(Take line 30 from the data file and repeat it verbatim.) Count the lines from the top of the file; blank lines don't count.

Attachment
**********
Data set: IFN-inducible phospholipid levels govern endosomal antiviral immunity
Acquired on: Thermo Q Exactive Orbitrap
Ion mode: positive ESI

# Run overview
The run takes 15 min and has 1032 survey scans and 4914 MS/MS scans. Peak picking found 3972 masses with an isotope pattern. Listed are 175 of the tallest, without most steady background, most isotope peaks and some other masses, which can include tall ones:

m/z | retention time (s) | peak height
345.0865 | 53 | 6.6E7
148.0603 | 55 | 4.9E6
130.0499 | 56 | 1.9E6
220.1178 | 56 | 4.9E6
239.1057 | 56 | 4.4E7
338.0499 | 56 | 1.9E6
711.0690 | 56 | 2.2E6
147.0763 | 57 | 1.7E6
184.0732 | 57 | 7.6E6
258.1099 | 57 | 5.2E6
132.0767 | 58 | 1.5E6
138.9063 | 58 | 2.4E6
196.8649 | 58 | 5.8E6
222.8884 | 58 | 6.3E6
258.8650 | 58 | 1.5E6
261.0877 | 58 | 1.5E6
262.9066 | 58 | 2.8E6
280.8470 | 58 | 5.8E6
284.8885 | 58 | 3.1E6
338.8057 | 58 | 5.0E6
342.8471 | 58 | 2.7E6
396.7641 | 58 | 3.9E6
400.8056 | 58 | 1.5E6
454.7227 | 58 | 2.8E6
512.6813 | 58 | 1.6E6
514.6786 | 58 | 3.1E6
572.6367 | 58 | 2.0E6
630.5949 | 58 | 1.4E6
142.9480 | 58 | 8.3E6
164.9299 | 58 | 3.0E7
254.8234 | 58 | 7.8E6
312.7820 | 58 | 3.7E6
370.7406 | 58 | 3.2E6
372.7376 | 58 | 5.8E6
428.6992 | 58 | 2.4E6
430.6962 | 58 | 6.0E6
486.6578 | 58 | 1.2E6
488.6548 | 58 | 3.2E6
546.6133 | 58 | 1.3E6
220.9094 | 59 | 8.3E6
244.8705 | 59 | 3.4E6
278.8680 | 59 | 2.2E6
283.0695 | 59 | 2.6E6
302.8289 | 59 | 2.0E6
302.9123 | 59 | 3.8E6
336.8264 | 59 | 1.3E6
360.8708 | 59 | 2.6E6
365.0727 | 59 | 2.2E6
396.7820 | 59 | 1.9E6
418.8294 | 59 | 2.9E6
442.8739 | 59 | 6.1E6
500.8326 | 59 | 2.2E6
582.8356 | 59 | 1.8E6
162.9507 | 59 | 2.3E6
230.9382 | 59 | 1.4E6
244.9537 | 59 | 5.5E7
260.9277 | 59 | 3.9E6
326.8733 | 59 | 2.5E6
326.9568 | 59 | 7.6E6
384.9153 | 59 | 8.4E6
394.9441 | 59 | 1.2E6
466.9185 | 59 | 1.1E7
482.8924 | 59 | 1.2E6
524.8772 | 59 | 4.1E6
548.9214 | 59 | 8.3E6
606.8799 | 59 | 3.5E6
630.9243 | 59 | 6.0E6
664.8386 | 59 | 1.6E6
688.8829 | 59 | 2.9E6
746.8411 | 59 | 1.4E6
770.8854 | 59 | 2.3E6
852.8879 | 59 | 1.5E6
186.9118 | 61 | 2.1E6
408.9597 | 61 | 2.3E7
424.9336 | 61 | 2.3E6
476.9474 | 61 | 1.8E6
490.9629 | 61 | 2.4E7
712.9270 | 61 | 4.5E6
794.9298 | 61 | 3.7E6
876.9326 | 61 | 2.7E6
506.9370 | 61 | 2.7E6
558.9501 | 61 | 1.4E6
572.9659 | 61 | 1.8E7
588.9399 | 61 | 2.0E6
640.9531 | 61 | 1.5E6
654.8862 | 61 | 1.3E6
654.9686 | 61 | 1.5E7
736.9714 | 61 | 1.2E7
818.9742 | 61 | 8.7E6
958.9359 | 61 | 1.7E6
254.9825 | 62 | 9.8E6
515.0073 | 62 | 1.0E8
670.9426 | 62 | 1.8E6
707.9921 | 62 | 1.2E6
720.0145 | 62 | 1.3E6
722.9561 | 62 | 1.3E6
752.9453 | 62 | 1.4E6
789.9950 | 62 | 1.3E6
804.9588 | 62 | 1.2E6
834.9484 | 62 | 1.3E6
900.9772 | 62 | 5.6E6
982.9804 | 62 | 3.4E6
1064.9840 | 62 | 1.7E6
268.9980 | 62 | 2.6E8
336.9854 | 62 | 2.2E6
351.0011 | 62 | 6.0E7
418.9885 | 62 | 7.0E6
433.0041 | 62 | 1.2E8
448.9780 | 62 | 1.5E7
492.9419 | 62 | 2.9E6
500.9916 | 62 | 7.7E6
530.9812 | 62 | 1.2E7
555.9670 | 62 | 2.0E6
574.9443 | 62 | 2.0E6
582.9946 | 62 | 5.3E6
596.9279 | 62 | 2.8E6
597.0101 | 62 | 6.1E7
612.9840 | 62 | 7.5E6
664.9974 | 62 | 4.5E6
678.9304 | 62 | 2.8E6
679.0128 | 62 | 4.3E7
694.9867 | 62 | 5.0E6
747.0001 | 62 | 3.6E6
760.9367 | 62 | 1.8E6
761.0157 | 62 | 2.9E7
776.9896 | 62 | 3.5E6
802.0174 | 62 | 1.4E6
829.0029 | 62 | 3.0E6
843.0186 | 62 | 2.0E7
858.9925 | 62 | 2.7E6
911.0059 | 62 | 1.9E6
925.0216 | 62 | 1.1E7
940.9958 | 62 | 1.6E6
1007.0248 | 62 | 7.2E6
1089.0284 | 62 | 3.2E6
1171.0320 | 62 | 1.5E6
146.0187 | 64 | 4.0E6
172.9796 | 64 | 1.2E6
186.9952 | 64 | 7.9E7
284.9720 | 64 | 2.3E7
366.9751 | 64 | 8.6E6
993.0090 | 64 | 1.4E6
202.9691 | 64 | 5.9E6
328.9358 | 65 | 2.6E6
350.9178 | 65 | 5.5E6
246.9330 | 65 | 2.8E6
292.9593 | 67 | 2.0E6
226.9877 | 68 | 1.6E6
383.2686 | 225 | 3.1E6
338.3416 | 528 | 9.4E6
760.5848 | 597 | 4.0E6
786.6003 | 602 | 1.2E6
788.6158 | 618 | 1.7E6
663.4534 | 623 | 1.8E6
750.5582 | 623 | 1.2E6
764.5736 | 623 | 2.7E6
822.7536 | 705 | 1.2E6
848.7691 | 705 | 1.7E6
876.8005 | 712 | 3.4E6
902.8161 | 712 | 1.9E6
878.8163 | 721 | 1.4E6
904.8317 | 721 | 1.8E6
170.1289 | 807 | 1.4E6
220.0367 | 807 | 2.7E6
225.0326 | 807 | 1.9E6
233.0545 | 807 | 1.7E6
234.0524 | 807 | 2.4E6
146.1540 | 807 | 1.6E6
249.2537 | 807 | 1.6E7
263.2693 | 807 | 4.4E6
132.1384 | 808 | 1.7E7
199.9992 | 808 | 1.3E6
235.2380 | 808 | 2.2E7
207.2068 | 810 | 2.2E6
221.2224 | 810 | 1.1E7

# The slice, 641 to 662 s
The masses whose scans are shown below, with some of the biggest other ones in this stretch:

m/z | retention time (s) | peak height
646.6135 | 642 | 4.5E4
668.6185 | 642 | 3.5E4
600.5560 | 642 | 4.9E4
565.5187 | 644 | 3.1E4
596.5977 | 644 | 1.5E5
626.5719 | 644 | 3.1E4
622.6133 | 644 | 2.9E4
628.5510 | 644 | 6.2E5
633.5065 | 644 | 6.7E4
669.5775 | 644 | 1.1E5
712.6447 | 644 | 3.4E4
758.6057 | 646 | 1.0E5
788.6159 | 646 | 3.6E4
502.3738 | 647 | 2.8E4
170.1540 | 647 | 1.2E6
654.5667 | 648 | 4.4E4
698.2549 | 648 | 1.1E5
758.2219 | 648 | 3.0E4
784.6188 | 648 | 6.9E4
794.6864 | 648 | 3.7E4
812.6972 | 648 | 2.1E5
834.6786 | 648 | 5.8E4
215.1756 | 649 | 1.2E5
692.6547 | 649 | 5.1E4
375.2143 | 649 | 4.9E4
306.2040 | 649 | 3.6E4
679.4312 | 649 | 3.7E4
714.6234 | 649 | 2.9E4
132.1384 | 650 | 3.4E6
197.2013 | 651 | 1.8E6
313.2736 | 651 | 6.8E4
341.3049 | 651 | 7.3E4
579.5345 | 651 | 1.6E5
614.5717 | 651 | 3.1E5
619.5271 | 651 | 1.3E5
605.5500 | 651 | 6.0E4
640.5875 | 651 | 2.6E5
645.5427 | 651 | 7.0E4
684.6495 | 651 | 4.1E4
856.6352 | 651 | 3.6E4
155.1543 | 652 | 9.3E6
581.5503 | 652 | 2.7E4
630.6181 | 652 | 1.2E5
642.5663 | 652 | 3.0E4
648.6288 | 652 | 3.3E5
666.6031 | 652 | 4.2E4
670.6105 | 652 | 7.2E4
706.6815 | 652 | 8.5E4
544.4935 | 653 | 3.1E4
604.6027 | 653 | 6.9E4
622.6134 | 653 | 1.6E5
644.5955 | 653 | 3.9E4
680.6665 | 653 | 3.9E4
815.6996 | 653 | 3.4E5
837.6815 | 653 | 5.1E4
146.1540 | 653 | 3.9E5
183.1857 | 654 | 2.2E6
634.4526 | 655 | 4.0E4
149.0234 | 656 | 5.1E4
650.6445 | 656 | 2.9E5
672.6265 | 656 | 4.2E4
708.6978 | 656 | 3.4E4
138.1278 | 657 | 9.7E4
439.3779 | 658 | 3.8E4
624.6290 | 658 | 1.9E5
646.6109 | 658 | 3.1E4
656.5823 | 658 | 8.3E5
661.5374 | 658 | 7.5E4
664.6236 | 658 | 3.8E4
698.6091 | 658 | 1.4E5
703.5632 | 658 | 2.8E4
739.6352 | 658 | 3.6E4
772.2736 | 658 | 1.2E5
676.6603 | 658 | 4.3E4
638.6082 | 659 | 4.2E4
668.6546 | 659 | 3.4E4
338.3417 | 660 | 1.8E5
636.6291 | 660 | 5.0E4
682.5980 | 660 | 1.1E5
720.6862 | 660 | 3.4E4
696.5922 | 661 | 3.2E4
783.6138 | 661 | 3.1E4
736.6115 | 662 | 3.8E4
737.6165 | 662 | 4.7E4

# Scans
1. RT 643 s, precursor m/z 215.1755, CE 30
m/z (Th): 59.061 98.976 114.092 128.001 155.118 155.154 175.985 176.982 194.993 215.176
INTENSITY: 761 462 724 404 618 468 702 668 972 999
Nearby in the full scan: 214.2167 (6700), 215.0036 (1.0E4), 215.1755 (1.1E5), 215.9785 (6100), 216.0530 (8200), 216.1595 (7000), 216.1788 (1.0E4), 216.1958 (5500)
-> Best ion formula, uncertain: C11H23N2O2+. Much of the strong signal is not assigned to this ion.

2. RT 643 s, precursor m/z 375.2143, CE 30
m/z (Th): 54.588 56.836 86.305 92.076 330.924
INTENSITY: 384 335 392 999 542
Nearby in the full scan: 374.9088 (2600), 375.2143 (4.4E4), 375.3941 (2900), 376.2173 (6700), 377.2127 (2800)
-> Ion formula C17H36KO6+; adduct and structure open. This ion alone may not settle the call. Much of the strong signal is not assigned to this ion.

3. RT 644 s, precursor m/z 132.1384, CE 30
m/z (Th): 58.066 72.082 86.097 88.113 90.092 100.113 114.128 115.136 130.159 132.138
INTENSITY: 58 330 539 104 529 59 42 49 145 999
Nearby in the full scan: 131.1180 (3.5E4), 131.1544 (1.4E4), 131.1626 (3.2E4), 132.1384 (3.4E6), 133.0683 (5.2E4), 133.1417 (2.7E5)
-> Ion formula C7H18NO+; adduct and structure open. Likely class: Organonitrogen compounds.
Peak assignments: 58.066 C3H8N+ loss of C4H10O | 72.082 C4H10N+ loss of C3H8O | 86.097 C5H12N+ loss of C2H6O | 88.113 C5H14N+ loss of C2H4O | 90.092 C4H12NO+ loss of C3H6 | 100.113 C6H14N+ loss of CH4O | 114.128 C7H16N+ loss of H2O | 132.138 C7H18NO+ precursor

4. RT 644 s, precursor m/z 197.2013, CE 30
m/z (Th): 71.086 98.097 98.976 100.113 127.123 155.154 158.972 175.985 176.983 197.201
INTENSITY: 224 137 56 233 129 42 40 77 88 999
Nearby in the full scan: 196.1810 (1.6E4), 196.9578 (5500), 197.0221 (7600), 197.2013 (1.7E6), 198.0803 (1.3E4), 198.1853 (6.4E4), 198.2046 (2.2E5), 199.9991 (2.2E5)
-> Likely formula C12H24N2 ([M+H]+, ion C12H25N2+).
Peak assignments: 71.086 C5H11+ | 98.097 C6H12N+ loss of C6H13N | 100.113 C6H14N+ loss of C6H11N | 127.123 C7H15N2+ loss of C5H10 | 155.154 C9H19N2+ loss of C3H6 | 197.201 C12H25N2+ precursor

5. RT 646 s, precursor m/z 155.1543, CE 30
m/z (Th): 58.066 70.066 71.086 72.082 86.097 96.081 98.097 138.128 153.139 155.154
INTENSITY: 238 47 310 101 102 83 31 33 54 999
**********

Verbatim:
454.7227 | 58 | 2.8E6